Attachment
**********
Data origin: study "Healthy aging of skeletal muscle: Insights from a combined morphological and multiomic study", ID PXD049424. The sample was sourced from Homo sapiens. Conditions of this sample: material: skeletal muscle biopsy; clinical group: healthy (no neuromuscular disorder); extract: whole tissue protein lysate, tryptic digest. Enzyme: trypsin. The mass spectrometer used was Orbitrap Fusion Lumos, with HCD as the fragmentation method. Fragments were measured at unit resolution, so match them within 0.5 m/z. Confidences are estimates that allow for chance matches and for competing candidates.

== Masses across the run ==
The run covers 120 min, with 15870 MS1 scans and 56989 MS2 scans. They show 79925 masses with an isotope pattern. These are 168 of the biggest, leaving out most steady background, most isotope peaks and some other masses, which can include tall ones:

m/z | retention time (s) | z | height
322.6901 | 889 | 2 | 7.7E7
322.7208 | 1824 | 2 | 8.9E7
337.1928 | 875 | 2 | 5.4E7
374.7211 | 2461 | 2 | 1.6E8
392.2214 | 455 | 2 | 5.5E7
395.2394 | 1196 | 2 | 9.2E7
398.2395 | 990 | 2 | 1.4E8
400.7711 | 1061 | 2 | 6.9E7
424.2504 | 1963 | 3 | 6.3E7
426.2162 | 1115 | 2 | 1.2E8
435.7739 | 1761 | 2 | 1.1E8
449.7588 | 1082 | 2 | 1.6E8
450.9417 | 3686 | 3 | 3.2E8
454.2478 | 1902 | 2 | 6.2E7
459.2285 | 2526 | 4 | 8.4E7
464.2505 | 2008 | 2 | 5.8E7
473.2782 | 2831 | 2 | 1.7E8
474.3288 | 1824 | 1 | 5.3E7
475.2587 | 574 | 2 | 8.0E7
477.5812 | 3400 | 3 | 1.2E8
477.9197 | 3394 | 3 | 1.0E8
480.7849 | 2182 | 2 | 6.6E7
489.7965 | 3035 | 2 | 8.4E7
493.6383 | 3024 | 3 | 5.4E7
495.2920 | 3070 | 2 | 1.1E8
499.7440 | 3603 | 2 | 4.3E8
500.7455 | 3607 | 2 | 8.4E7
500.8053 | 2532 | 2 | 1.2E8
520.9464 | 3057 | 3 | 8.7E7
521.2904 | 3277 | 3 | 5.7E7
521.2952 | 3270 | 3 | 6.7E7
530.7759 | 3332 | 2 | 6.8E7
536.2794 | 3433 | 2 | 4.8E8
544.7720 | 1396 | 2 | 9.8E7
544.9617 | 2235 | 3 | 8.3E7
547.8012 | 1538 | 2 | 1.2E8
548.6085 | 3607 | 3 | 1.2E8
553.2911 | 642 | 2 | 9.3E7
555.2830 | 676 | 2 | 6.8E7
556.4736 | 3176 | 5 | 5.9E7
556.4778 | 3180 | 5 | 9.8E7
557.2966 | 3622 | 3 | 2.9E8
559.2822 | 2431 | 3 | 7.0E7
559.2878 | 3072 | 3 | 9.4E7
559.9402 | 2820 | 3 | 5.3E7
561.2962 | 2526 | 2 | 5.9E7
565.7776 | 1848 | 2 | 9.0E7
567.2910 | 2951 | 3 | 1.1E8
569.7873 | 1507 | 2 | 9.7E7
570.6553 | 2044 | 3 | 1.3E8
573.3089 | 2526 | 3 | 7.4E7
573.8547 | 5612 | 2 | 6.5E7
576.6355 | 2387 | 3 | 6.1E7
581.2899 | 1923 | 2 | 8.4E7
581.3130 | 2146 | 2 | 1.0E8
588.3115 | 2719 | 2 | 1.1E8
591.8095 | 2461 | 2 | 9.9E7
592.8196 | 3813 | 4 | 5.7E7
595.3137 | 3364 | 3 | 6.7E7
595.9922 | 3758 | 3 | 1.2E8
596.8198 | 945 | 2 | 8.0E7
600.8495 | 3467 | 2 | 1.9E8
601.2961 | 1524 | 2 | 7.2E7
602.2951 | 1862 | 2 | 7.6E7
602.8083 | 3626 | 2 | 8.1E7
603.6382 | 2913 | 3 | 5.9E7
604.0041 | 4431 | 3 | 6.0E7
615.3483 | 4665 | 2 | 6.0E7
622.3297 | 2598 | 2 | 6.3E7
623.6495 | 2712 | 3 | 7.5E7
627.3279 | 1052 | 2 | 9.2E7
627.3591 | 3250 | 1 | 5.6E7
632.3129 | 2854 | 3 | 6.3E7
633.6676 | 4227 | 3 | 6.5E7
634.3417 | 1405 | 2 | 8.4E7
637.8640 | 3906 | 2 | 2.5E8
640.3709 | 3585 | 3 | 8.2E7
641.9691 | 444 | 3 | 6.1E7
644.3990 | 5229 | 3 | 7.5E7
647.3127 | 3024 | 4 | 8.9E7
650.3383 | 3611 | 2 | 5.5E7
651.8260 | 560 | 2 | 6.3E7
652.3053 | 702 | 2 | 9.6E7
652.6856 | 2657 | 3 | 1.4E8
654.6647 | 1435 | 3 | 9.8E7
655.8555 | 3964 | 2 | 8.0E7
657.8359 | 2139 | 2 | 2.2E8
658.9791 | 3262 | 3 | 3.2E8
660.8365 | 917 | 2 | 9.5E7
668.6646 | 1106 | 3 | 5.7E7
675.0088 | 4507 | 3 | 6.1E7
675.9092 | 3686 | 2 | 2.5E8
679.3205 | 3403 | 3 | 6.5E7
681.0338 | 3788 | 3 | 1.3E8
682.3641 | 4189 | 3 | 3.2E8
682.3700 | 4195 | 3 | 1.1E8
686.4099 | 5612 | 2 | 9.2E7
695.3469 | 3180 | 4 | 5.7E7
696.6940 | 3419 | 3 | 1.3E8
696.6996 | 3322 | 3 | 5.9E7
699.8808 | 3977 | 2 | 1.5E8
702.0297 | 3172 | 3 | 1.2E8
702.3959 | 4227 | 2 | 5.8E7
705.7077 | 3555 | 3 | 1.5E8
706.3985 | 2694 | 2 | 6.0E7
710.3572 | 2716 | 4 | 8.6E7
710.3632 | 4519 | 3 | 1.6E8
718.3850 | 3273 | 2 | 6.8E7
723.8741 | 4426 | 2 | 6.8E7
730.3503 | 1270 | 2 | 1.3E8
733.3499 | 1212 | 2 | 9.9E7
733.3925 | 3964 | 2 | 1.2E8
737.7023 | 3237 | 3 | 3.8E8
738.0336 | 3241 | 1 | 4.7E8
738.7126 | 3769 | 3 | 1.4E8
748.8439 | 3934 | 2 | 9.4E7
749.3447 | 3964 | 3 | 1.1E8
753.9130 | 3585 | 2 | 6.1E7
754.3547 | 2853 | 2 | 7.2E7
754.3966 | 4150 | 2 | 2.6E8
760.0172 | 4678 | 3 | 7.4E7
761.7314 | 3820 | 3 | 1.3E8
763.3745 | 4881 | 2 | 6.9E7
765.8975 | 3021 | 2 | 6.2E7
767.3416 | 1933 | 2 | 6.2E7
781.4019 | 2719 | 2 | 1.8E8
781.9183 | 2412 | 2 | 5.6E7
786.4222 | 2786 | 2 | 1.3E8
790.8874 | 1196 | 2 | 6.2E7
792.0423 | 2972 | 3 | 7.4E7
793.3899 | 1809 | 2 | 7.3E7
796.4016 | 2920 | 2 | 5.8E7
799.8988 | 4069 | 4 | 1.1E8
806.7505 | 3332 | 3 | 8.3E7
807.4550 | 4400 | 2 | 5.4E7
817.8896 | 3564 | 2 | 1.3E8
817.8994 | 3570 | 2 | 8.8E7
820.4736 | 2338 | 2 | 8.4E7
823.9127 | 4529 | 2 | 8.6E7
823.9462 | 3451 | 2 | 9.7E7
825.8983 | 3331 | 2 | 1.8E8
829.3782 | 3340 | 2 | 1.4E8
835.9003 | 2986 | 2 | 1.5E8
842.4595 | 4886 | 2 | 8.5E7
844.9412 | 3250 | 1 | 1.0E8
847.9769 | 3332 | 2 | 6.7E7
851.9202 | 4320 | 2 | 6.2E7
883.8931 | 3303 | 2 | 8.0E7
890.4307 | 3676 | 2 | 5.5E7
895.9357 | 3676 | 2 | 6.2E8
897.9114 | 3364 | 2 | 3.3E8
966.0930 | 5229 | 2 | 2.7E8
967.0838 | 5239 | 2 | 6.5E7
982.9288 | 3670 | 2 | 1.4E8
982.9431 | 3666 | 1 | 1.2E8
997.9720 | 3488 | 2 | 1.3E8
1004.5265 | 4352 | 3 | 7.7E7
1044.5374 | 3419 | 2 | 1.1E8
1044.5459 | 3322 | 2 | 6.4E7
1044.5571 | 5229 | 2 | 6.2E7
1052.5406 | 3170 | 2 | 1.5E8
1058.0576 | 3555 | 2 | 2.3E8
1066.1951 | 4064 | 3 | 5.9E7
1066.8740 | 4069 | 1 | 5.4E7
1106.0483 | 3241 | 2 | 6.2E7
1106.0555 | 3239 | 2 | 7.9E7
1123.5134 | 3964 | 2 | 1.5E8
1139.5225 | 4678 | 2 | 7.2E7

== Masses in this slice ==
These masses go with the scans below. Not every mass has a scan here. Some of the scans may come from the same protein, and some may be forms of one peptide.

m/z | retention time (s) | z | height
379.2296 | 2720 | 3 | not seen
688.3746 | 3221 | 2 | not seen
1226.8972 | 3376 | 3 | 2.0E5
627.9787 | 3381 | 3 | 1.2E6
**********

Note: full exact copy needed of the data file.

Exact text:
Data origin: study "Healthy aging of skeletal muscle: Insights from a combined morphological and multiomic study", ID PXD049424. The sample was sourced from Homo sapiens. Conditions of this sample: material: skeletal muscle biopsy; clinical group: healthy (no neuromuscular disorder); extract: whole tissue protein lysate, tryptic digest. Enzyme: trypsin. The mass spectrometer used was Orbitrap Fusion Lumos, with HCD as the fragmentation method. Fragments were measured at unit resolution, so match them within 0.5 m/z. Confidences are estimates that allow for chance matches and for competing candidates.

== Masses across the run ==
The run covers 120 min, with 15870 MS1 scans and 56989 MS2 scans. They show 79925 masses with an isotope pattern. These are 168 of the biggest, leaving out most steady background, most isotope peaks and some other masses, which can include tall ones:

m/z | retention time (s) | z | height
322.6901 | 889 | 2 | 7.7E7
322.7208 | 1824 | 2 | 8.9E7
337.1928 | 875 | 2 | 5.4E7
374.7211 | 2461 | 2 | 1.6E8
392.2214 | 455 | 2 | 5.5E7
395.2394 | 1196 | 2 | 9.2E7
398.2395 | 990 | 2 | 1.4E8
400.7711 | 1061 | 2 | 6.9E7
424.2504 | 1963 | 3 | 6.3E7
426.2162 | 1115 | 2 | 1.2E8
435.7739 | 1761 | 2 | 1.1E8
449.7588 | 1082 | 2 | 1.6E8
450.9417 | 3686 | 3 | 3.2E8
454.2478 | 1902 | 2 | 6.2E7
459.2285 | 2526 | 4 | 8.4E7
464.2505 | 2008 | 2 | 5.8E7
473.2782 | 2831 | 2 | 1.7E8
474.3288 | 1824 | 1 | 5.3E7
475.2587 | 574 | 2 | 8.0E7
477.5812 | 3400 | 3 | 1.2E8
477.9197 | 3394 | 3 | 1.0E8
480.7849 | 2182 | 2 | 6.6E7
489.7965 | 3035 | 2 | 8.4E7
493.6383 | 3024 | 3 | 5.4E7
495.2920 | 3070 | 2 | 1.1E8
499.7440 | 3603 | 2 | 4.3E8
500.7455 | 3607 | 2 | 8.4E7
500.8053 | 2532 | 2 | 1.2E8
520.9464 | 3057 | 3 | 8.7E7
521.2904 | 3277 | 3 | 5.7E7
521.2952 | 3270 | 3 | 6.7E7
530.7759 | 3332 | 2 | 6.8E7
536.2794 | 3433 | 2 | 4.8E8
544.7720 | 1396 | 2 | 9.8E7
544.9617 | 2235 | 3 | 8.3E7
547.8012 | 1538 | 2 | 1.2E8
548.6085 | 3607 | 3 | 1.2E8
553.2911 | 642 | 2 | 9.3E7
555.2830 | 676 | 2 | 6.8E7
556.4736 | 3176 | 5 | 5.9E7
556.4778 | 3180 | 5 | 9.8E7
557.2966 | 3622 | 3 | 2.9E8
559.2822 | 2431 | 3 | 7.0E7
559.2878 | 3072 | 3 | 9.4E7
559.9402 | 2820 | 3 | 5.3E7
561.2962 | 2526 | 2 | 5.9E7
565.7776 | 1848 | 2 | 9.0E7
567.2910 | 2951 | 3 | 1.1E8
569.7873 | 1507 | 2 | 9.7E7
570.6553 | 2044 | 3 | 1.3E8
573.3089 | 2526 | 3 | 7.4E7
573.8547 | 5612 | 2 | 6.5E7
576.6355 | 2387 | 3 | 6.1E7
581.2899 | 1923 | 2 | 8.4E7
581.3130 | 2146 | 2 | 1.0E8
588.3115 | 2719 | 2 | 1.1E8
591.8095 | 2461 | 2 | 9.9E7
592.8196 | 3813 | 4 | 5.7E7
595.3137 | 3364 | 3 | 6.7E7
595.9922 | 3758 | 3 | 1.2E8
596.8198 | 945 | 2 | 8.0E7
600.8495 | 3467 | 2 | 1.9E8
601.2961 | 1524 | 2 | 7.2E7
602.2951 | 1862 | 2 | 7.6E7
602.8083 | 3626 | 2 | 8.1E7
603.6382 | 2913 | 3 | 5.9E7
604.0041 | 4431 | 3 | 6.0E7
615.3483 | 4665 | 2 | 6.0E7
622.3297 | 2598 | 2 | 6.3E7
623.6495 | 2712 | 3 | 7.5E7
627.3279 | 1052 | 2 | 9.2E7
627.3591 | 3250 | 1 | 5.6E7
632.3129 | 2854 | 3 | 6.3E7
633.6676 | 4227 | 3 | 6.5E7
634.3417 | 1405 | 2 | 8.4E7
637.8640 | 3906 | 2 | 2.5E8
640.3709 | 3585 | 3 | 8.2E7
641.9691 | 444 | 3 | 6.1E7
644.3990 | 5229 | 3 | 7.5E7
647.3127 | 3024 | 4 | 8.9E7
650.3383 | 3611 | 2 | 5.5E7
651.8260 | 560 | 2 | 6.3E7
652.3053 | 702 | 2 | 9.6E7
652.6856 | 2657 | 3 | 1.4E8
654.6647 | 1435 | 3 | 9.8E7
655.8555 | 3964 | 2 | 8.0E7
657.8359 | 2139 | 2 | 2.2E8
658.9791 | 3262 | 3 | 3.2E8
660.8365 | 917 | 2 | 9.5E7
668.6646 | 1106 | 3 | 5.7E7
675.0088 | 4507 | 3 | 6.1E7
675.9092 | 3686 | 2 | 2.5E8
679.3205 | 3403 | 3 | 6.5E7
681.0338 | 3788 | 3 | 1.3E8
682.3641 | 4189 | 3 | 3.2E8
682.3700 | 4195 | 3 | 1.1E8
686.4099 | 5612 | 2 | 9.2E7
695.3469 | 3180 | 4 | 5.7E7
696.6940 | 3419 | 3 | 1.3E8
696.6996 | 3322 | 3 | 5.9E7
699.8808 | 3977 | 2 | 1.5E8
702.0297 | 3172 | 3 | 1.2E8
702.3959 | 4227 | 2 | 5.8E7
705.7077 | 3555 | 3 | 1.5E8
706.3985 | 2694 | 2 | 6.0E7
710.3572 | 2716 | 4 | 8.6E7
710.3632 | 4519 | 3 | 1.6E8
718.3850 | 3273 | 2 | 6.8E7
723.8741 | 4426 | 2 | 6.8E7
730.3503 | 1270 | 2 | 1.3E8
733.3499 | 1212 | 2 | 9.9E7
733.3925 | 3964 | 2 | 1.2E8
737.7023 | 3237 | 3 | 3.8E8
738.0336 | 3241 | 1 | 4.7E8
738.7126 | 3769 | 3 | 1.4E8
748.8439 | 3934 | 2 | 9.4E7
749.3447 | 3964 | 3 | 1.1E8
753.9130 | 3585 | 2 | 6.1E7
754.3547 | 2853 | 2 | 7.2E7
754.3966 | 4150 | 2 | 2.6E8
760.0172 | 4678 | 3 | 7.4E7
761.7314 | 3820 | 3 | 1.3E8
763.3745 | 4881 | 2 | 6.9E7
765.8975 | 3021 | 2 | 6.2E7
767.3416 | 1933 | 2 | 6.2E7
781.4019 | 2719 | 2 | 1.8E8
781.9183 | 2412 | 2 | 5.6E7
786.4222 | 2786 | 2 | 1.3E8
790.8874 | 1196 | 2 | 6.2E7
792.0423 | 2972 | 3 | 7.4E7
793.3899 | 1809 | 2 | 7.3E7
796.4016 | 2920 | 2 | 5.8E7
799.8988 | 4069 | 4 | 1.1E8
806.7505 | 3332 | 3 | 8.3E7
807.4550 | 4400 | 2 | 5.4E7
817.8896 | 3564 | 2 | 1.3E8
817.8994 | 3570 | 2 | 8.8E7
820.4736 | 2338 | 2 | 8.4E7
823.9127 | 4529 | 2 | 8.6E7
823.9462 | 3451 | 2 | 9.7E7
825.8983 | 3331 | 2 | 1.8E8
829.3782 | 3340 | 2 | 1.4E8
835.9003 | 2986 | 2 | 1.5E8
842.4595 | 4886 | 2 | 8.5E7
844.9412 | 3250 | 1 | 1.0E8
847.9769 | 3332 | 2 | 6.7E7
851.9202 | 4320 | 2 | 6.2E7
883.8931 | 3303 | 2 | 8.0E7
890.4307 | 3676 | 2 | 5.5E7
895.9357 | 3676 | 2 | 6.2E8
897.9114 | 3364 | 2 | 3.3E8
966.0930 | 5229 | 2 | 2.7E8
967.0838 | 5239 | 2 | 6.5E7
982.9288 | 3670 | 2 | 1.4E8
982.9431 | 3666 | 1 | 1.2E8
997.9720 | 3488 | 2 | 1.3E8
1004.5265 | 4352 | 3 | 7.7E7
1044.5374 | 3419 | 2 | 1.1E8
1044.5459 | 3322 | 2 | 6.4E7
1044.5571 | 5229 | 2 | 6.2E7
1052.5406 | 3170 | 2 | 1.5E8
1058.0576 | 3555 | 2 | 2.3E8
1066.1951 | 4064 | 3 | 5.9E7
1066.8740 | 4069 | 1 | 5.4E7
1106.0483 | 3241 | 2 | 6.2E7
1106.0555 | 3239 | 2 | 7.9E7
1123.5134 | 3964 | 2 | 1.5E8
1139.5225 | 4678 | 2 | 7.2E7

== Masses in this slice ==
These masses go with the scans below. Not every mass has a scan here. Some of the scans may come from the same protein, and some may be forms of one peptide.

m/z | retention time (s) | z | height
379.2296 | 2720 | 3 | not seen
688.3746 | 3221 | 2 | not seen
1226.8972 | 3376 | 3 | 2.0E5
627.9787 | 3381 | 3 | 1.2E6